Serpin protease inhibitors in plant biology

Robert Fluhr*, Nardy Lampl, Thomas H. Roberts

*Corresponding author for this work

Research output: Contribution to journalReview articlepeer-review

38 Citations (Scopus)

Abstract

Protease inhibitors of the serpin family are ubiquitous in the plant kingdom but relatively little is known about their biological functions in comparison with their counterparts in animals. X-ray crystal structures have provided crucial insights into animal serpin functions. The recently solved structure of AtSerpin1 from Arabidopsis thaliana, which has the highly conserved reactive center P2-P1' Leu-Arg-Xaa (Xaa = small residue), displays both conserved and plant-specific serpin features. Sequence homology suggests that AtSerpin1 belongs to serpin Clade B, composed of intracellular mammalian serpins, which is consistent with the lack of strong evidence for secretion of serpins from plant cells. The major in vivo target protease for AtSerpin1 is the papain-like cysteine RD21 protease, a match reminiscent of the inhibition of cathepsins K, L and S by the Clade-B mammalian serpin, SCCA-1 (SERPINB3). The function of AtSerpin1 and other serpins that contain P2-P1' Leu-Arg-Xaa (the 'LR' serpins) in plants remains unknown. However, based on its homology and interactive partners, AtSerpin1 and perhaps other serpins are likely to be involved in regulating programmed cell death or associated processes such as senescence. Abundant accumulation of serpins in seeds and their presence in phloem sap suggest additional functions in plant defense by irreversible inhibition of digestive proteases from pests or pathogens. Here we review the most recent findings in plant serpin biology, focusing on advances in describing the structure and inhibitory specificity of the LR serpins.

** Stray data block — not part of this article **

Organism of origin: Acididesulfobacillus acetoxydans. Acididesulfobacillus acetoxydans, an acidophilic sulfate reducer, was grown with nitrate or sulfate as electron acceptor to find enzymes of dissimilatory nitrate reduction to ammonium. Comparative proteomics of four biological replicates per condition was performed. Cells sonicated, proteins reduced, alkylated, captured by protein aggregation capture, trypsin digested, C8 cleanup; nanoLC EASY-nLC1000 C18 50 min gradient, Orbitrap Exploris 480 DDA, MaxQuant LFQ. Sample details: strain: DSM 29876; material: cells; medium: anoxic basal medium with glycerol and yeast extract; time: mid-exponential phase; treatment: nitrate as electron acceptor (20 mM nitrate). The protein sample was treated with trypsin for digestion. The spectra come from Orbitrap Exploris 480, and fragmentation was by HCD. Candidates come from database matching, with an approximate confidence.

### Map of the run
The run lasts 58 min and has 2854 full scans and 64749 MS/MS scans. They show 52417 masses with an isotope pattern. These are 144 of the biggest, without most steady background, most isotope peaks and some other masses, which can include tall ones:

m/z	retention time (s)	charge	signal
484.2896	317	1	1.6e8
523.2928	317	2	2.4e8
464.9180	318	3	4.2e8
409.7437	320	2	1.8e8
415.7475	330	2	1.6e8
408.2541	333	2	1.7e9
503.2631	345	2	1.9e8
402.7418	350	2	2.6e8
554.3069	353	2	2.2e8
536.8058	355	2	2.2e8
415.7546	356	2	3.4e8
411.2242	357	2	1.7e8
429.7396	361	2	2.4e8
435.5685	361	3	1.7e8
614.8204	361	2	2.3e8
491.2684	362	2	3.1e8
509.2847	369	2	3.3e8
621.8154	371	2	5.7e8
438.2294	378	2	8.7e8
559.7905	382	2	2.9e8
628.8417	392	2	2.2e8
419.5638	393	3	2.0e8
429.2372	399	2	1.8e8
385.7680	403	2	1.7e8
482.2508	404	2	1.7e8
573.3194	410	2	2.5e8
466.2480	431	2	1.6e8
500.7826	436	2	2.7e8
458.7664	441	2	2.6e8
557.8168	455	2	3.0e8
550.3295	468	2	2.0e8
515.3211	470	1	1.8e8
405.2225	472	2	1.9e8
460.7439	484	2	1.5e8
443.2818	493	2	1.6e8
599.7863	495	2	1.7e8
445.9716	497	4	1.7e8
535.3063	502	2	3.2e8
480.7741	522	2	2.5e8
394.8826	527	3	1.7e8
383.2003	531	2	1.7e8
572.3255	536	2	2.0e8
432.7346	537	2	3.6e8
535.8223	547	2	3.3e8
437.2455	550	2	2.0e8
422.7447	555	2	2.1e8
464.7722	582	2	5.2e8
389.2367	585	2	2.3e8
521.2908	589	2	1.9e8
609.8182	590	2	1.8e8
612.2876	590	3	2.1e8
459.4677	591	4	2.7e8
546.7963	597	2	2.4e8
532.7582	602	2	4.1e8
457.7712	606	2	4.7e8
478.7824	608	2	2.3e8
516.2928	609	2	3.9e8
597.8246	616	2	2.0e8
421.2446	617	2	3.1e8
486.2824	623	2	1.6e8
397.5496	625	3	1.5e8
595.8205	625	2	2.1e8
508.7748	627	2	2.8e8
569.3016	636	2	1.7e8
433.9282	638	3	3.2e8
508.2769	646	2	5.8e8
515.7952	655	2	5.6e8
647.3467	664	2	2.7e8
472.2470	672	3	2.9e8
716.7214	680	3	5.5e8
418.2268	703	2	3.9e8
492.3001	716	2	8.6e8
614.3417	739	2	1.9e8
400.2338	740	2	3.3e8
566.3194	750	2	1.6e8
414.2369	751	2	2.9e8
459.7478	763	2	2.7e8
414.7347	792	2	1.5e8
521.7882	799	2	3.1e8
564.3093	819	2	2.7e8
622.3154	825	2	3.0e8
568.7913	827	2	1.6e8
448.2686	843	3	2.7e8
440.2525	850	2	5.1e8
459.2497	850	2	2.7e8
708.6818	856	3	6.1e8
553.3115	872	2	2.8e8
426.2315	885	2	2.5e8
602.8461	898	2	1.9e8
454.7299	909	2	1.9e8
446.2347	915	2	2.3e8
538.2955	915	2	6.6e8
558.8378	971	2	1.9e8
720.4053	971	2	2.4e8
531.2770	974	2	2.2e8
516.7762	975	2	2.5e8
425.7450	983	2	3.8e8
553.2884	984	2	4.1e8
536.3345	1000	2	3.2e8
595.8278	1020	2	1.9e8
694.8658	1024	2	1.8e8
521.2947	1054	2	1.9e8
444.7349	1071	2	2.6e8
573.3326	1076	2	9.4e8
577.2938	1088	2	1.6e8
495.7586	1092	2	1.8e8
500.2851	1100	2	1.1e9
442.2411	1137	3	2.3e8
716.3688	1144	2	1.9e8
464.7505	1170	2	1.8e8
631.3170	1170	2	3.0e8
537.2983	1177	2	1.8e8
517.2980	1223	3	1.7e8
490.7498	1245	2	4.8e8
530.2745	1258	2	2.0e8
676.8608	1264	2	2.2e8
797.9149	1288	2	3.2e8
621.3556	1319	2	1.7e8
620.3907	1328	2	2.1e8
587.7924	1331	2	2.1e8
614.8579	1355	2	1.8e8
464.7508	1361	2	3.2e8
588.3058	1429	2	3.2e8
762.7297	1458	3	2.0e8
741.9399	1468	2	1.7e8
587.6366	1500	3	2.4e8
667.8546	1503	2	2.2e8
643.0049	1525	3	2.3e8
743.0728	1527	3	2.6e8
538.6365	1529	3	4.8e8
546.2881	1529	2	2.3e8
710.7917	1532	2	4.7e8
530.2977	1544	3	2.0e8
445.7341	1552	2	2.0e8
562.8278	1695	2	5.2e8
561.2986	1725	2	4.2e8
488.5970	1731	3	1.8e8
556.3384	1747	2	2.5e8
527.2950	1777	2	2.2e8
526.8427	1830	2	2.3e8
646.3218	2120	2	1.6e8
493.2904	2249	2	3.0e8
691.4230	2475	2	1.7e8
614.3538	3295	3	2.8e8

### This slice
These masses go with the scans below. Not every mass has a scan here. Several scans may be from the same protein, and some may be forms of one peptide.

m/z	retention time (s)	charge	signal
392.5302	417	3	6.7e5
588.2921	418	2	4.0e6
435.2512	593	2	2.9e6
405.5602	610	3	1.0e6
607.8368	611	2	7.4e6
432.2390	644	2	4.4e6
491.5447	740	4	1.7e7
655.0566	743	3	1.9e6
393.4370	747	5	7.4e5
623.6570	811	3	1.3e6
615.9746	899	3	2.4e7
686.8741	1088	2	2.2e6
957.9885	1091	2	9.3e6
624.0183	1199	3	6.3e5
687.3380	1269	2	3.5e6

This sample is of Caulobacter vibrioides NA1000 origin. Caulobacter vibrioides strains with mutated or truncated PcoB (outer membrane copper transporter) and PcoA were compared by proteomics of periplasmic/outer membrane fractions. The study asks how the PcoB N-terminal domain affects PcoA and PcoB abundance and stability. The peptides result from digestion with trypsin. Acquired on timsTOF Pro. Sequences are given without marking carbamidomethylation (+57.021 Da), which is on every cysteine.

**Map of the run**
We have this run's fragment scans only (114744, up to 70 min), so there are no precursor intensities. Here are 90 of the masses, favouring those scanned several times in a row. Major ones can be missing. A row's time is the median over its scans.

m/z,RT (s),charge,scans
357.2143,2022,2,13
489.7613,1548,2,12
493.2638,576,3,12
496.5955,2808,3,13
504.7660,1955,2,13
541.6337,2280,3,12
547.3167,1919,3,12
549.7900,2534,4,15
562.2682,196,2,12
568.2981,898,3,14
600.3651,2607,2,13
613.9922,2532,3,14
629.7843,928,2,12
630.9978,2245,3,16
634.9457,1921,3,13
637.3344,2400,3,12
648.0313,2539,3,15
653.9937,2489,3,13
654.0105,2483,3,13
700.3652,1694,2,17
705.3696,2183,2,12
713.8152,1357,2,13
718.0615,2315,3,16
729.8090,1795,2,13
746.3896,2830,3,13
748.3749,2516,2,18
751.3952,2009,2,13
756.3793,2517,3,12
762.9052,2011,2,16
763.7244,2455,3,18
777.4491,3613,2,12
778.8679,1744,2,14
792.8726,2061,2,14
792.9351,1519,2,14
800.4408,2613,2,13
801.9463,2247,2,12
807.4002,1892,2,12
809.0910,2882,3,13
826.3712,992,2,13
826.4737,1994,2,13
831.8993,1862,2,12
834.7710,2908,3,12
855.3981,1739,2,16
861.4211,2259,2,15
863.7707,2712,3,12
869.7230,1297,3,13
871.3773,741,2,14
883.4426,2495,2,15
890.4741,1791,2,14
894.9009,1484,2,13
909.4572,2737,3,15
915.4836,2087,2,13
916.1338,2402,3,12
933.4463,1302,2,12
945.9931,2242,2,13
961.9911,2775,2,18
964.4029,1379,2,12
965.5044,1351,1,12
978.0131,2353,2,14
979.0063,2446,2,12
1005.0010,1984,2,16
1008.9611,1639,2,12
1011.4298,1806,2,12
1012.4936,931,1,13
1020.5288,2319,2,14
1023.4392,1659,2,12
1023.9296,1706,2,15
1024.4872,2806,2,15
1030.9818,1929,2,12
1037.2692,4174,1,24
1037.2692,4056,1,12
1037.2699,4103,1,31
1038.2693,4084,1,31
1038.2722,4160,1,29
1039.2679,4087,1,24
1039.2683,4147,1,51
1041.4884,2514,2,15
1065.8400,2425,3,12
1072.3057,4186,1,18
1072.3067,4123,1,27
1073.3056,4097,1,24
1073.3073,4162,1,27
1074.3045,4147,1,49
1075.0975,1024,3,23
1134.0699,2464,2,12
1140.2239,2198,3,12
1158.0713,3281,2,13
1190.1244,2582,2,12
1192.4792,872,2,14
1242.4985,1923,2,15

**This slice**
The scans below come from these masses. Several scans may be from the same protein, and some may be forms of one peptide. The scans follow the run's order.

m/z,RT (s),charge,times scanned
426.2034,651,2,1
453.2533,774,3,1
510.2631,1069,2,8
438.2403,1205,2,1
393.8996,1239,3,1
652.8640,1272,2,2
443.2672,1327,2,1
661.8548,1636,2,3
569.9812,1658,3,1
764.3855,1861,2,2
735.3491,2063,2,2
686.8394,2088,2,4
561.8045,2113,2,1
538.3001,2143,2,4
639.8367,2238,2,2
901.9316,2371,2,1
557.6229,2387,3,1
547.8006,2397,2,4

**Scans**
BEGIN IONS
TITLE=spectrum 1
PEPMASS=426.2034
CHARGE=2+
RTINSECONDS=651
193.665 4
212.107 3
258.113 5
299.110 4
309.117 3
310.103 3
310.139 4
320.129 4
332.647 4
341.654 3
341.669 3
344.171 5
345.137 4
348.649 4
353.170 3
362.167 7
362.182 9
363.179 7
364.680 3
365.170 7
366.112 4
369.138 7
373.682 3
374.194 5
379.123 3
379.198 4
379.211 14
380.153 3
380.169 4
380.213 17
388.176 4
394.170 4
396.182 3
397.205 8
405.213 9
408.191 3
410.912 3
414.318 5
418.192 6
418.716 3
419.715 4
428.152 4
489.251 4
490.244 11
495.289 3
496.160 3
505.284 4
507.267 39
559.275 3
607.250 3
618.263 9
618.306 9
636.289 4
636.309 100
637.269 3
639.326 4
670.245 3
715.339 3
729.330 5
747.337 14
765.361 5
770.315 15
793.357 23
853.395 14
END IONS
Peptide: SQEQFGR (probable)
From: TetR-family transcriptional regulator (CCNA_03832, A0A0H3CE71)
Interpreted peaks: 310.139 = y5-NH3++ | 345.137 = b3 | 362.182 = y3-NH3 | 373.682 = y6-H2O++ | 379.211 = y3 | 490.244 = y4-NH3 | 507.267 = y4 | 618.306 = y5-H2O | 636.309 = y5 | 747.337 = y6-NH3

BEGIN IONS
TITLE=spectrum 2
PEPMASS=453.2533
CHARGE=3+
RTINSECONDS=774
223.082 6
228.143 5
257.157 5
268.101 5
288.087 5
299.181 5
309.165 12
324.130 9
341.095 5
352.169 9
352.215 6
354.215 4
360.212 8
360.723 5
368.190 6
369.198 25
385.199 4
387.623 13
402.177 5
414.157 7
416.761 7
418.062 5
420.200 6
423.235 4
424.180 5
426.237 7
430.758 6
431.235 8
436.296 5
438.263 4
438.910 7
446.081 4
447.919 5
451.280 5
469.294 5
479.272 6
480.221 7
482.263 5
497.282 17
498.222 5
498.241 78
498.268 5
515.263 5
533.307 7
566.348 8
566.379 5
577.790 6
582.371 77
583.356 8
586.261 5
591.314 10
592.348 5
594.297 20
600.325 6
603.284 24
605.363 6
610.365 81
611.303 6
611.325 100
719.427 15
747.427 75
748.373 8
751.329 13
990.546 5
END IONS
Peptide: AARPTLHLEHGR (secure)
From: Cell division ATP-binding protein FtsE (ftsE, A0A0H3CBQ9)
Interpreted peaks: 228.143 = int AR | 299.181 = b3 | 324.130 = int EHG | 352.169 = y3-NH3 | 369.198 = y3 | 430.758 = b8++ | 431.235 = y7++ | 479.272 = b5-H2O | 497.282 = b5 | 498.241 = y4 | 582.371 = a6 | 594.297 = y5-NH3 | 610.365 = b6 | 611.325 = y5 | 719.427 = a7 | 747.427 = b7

Original languageEnglish
Pages (from-to)95-102
Number of pages8
JournalPhysiologia Plantarum
Volume145
Issue number1
DOIs
Publication statusPublished - May 2012

Fingerprint

Dive into the research topics of 'Serpin protease inhibitors in plant biology'. Together they form a unique fingerprint.

Cite this